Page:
Skip to main content

MEDIA RELEASE


MEDIA RELEASE

30 APRIL 2015

 EYEWEAR PUBLISHING ANNOUNCE 12-STRONG SHORTLIST FOR THE MELITA HUME POETRY PRIZE 2015

London indie press Eyewear Publishing is delighted to announce its shortlist of 12 finalists for the Melita Hume Poetry Prize.  The list of seven women and five men includes poets from all corners of Ireland and the UK, writing in a variety of styles, from the performance-based to the experimental.

 Judged in 2015 by award-winning Faber poet Toby Martinez de las Rivas (Terror, 2014), this prestigious prize continues to break new ground in its search for the best first full-length collection by a UK or Irish writer aged 35 or below.

 
The Melita Hume 2015 winner will receive a cash prize of £1,500 and a publishing deal with Eyewear, the press renowned for its quirky design-led covers and international roster of talent.  Now in its fourth year, the prize has been awarded previously to A. K. Blakemore (2014), Marion McCready (2013) and the Granta-listed Caleb Klaces (2012).

 
Eyewear comments: Weve been delighted by the calibre of the entries weve received this year, and encouraged by these poets playful experimentation with forms and modes from the sonnet to the digital and avant-garde.  Tobys going to have his work cut out for him, but I cant think of a more enjoyable task.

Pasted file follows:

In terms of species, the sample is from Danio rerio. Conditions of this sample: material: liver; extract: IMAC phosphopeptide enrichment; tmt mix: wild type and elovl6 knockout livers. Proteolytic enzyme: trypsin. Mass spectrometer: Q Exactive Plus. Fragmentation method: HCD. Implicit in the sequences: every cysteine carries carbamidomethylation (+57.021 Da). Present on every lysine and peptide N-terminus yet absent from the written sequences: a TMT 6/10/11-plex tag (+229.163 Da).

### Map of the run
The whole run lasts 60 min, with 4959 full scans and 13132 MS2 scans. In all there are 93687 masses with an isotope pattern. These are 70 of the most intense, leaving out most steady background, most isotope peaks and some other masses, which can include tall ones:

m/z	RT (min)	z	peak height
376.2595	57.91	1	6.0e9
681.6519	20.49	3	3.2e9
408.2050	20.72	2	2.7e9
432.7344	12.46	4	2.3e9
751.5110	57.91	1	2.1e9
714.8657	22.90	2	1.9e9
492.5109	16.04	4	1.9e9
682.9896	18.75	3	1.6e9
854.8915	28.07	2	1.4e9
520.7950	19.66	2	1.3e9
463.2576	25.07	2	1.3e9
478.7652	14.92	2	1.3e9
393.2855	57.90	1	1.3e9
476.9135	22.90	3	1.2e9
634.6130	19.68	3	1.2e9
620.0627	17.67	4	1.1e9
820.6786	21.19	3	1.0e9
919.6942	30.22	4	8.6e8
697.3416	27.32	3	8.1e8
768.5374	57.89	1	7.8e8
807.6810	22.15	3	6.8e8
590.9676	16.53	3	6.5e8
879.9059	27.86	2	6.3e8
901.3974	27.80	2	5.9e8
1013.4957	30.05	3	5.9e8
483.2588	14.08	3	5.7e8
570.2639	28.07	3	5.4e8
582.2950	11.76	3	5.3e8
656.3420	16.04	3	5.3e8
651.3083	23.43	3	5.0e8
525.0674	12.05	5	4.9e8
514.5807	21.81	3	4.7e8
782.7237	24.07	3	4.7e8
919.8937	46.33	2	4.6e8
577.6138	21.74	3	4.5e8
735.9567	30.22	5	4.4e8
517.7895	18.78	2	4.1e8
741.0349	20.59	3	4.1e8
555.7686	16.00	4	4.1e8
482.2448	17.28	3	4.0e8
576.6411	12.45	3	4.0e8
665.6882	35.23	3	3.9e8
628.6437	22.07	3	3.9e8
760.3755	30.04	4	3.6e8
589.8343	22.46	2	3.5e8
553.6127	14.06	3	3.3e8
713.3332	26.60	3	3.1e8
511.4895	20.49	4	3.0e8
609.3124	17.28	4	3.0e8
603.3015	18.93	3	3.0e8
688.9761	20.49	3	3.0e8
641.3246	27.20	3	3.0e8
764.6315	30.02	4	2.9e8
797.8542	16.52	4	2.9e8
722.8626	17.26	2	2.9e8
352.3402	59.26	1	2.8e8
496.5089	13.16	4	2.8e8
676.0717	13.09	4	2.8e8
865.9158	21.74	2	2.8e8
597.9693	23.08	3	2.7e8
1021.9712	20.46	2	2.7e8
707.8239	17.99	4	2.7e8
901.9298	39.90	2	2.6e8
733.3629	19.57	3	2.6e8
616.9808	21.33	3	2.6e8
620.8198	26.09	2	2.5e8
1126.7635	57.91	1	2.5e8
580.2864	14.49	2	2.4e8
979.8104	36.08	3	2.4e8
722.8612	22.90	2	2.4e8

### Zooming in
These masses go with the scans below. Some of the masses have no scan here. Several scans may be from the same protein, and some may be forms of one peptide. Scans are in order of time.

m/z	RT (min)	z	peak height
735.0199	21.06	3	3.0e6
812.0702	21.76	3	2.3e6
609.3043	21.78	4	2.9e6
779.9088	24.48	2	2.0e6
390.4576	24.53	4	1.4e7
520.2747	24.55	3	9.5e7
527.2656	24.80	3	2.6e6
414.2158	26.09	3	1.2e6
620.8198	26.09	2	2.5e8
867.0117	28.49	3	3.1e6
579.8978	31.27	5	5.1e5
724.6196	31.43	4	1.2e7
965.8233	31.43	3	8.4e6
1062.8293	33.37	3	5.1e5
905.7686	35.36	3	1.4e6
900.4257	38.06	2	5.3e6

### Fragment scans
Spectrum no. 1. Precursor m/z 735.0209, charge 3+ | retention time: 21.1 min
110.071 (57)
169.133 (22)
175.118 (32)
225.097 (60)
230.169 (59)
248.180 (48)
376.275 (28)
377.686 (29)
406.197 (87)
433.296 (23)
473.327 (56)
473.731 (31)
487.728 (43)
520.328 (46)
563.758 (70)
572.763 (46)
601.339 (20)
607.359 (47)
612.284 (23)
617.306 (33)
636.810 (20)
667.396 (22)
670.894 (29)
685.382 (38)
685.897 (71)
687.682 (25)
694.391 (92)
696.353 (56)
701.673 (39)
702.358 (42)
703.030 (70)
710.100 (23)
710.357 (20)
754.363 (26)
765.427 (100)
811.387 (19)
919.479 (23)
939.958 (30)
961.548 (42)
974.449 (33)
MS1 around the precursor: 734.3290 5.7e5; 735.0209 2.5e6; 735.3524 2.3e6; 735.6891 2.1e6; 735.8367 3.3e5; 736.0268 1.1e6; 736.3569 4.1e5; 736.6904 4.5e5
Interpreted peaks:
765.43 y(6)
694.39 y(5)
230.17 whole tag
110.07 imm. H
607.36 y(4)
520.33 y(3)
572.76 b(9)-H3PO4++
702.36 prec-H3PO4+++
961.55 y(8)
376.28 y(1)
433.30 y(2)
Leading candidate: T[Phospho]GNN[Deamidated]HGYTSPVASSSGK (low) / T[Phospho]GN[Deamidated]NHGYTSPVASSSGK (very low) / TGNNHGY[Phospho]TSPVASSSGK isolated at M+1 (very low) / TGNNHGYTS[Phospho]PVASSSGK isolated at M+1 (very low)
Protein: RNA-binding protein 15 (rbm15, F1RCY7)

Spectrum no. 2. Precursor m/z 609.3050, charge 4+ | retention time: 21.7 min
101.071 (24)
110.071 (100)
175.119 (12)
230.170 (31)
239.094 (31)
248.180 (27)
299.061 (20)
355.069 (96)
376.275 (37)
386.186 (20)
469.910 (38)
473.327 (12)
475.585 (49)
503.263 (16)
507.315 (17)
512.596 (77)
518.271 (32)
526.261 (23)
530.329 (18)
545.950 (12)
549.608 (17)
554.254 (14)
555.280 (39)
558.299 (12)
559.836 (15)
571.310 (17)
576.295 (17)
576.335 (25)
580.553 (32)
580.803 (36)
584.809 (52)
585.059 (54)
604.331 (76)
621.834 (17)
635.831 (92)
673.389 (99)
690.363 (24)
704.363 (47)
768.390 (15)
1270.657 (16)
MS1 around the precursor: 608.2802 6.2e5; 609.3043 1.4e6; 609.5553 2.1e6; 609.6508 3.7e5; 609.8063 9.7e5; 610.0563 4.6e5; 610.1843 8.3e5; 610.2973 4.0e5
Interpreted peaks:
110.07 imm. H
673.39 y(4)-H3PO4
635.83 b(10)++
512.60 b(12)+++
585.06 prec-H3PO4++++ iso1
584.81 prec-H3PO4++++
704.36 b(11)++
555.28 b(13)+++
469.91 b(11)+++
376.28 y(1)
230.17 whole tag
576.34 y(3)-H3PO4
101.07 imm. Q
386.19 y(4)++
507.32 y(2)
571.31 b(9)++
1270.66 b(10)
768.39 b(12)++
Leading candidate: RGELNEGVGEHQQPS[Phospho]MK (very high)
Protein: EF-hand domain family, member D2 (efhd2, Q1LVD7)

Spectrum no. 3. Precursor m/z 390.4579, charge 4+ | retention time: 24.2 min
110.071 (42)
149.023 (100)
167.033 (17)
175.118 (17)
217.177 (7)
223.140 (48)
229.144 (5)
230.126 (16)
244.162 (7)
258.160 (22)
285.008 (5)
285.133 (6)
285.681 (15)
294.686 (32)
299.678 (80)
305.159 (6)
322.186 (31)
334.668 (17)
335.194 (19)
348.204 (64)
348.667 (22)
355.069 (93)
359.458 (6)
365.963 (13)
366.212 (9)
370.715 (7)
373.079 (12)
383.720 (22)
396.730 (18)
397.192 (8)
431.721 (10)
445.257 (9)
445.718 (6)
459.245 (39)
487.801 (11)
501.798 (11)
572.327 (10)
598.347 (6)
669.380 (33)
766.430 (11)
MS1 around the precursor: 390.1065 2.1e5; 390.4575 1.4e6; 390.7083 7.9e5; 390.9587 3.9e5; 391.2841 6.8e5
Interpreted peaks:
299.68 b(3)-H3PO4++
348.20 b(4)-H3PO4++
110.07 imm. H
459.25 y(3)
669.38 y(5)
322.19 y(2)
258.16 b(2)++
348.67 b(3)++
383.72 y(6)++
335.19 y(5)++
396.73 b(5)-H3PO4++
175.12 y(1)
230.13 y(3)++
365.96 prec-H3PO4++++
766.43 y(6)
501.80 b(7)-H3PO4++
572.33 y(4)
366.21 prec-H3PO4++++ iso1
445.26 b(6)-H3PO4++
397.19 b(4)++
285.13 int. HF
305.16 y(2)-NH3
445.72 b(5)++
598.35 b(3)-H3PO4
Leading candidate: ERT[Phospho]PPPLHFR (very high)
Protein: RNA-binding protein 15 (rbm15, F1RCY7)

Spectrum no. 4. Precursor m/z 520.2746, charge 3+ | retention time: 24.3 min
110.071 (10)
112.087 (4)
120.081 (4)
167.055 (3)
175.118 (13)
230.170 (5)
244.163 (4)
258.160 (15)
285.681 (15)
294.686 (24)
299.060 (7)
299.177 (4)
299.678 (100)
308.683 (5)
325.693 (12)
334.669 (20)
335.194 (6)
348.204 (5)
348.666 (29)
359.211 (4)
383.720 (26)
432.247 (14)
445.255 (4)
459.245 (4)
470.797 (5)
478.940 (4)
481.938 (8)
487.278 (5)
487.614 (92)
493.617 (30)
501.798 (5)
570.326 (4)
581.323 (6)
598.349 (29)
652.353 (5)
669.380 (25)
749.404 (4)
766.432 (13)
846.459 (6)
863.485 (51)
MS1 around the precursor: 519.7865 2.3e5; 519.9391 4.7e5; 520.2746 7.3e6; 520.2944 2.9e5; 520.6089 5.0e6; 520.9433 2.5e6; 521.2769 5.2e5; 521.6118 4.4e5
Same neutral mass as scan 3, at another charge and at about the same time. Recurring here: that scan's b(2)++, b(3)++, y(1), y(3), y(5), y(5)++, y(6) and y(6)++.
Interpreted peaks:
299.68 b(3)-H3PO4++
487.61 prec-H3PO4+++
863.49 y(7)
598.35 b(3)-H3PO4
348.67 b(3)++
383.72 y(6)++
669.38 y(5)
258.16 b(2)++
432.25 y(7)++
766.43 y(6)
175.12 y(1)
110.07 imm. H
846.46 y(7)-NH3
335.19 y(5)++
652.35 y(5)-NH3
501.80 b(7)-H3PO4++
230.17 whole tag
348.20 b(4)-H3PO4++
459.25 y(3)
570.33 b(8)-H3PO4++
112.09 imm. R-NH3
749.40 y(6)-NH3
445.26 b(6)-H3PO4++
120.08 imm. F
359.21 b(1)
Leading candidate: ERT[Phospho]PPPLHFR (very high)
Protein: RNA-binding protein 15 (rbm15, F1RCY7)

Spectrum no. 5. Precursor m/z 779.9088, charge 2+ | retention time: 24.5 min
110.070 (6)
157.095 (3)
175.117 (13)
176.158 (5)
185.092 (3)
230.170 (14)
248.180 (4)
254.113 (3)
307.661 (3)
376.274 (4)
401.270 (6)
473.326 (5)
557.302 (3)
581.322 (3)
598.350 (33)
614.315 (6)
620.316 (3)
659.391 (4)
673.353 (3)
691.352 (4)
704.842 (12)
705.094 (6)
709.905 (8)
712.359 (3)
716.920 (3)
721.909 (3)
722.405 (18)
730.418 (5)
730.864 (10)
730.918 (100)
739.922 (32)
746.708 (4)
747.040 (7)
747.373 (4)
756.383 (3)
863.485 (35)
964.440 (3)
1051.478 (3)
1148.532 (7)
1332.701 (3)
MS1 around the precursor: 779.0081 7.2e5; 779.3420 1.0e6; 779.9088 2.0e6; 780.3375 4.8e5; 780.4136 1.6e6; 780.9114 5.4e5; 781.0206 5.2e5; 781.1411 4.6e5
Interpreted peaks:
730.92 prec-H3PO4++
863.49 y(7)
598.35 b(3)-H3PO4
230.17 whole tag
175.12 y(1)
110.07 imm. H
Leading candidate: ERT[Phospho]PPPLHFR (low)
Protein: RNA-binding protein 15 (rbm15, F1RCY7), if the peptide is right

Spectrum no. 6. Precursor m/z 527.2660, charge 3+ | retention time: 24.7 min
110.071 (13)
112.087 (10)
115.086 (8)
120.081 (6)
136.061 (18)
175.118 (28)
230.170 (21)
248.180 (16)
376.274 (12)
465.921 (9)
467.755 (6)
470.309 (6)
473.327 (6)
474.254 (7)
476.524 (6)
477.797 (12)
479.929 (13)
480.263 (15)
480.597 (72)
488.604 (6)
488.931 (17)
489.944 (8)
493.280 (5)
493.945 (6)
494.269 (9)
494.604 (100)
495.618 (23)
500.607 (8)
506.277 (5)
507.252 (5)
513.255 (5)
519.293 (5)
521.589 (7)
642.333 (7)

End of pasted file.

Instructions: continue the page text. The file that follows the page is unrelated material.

The 12 poets shortlisted are:

 

Maria Apichella

Leanne Bridgewater

Jen Calleja

Tony Chan

Michael Conley

Anna Mace

Jessica Mayhew

Julie Morrissy

Ben Parker

Elizabeth Parker

Michael Naghten Shanks

David Spittle

The winner of the Melita Hume Poetry Prize 2015 will be announced in June, and presented with their prize at an Eyewear Publishing reception held afterwards at the London Review Bookshop.

Comments

Popular posts from this blog

SANTA WEARS EYEWEAR...

Sean Bonney has Died

It is always sad news when a fiercely experimental, committed, and talented poet dies, and so it is that I was sad to learn that Sean Bonney has died, aged 50, in Berlin. Bonney and I often crossed pens online, in the past, and he was no friend to my ideas on poetics. But, he was a poet with conviction and brilliance, and every death is the death of a world. I wish sincere condolences to all who knew him, and loved him, and hope that his poems live on, in memory and print, discussion and study, for years ahead.

IQ AND THE POETS - ARE YOU SMART?

When you open your mouth to speak, are you smart?  A funny question from a great song, but also, a good one, when it comes to poets, and poetry. We tend to have a very ambiguous view of intelligence in poetry, one that I'd say is dysfunctional.  Basically, it goes like this: once you are safely dead, it no longer matters how smart you were.  For instance, Auden was smarter than Yeats , but most would still say Yeats is the finer poet; Eliot is clearly highly intelligent, but how much of Larkin 's work required a high IQ?  Meanwhile, poets while alive tend to be celebrated if they are deemed intelligent: Anne Carson, Geoffrey Hill , and Jorie Graham , are all, clearly, very intelligent people, aside from their work as poets.  But who reads Marianne Moore now, or Robert Lowell , smart poets? Or, Pound ?  How smart could Pound be with his madcap views? Less intelligent poets are often more popular.  John Betjeman was not a very smart poet, per se.  What do I mean by smart?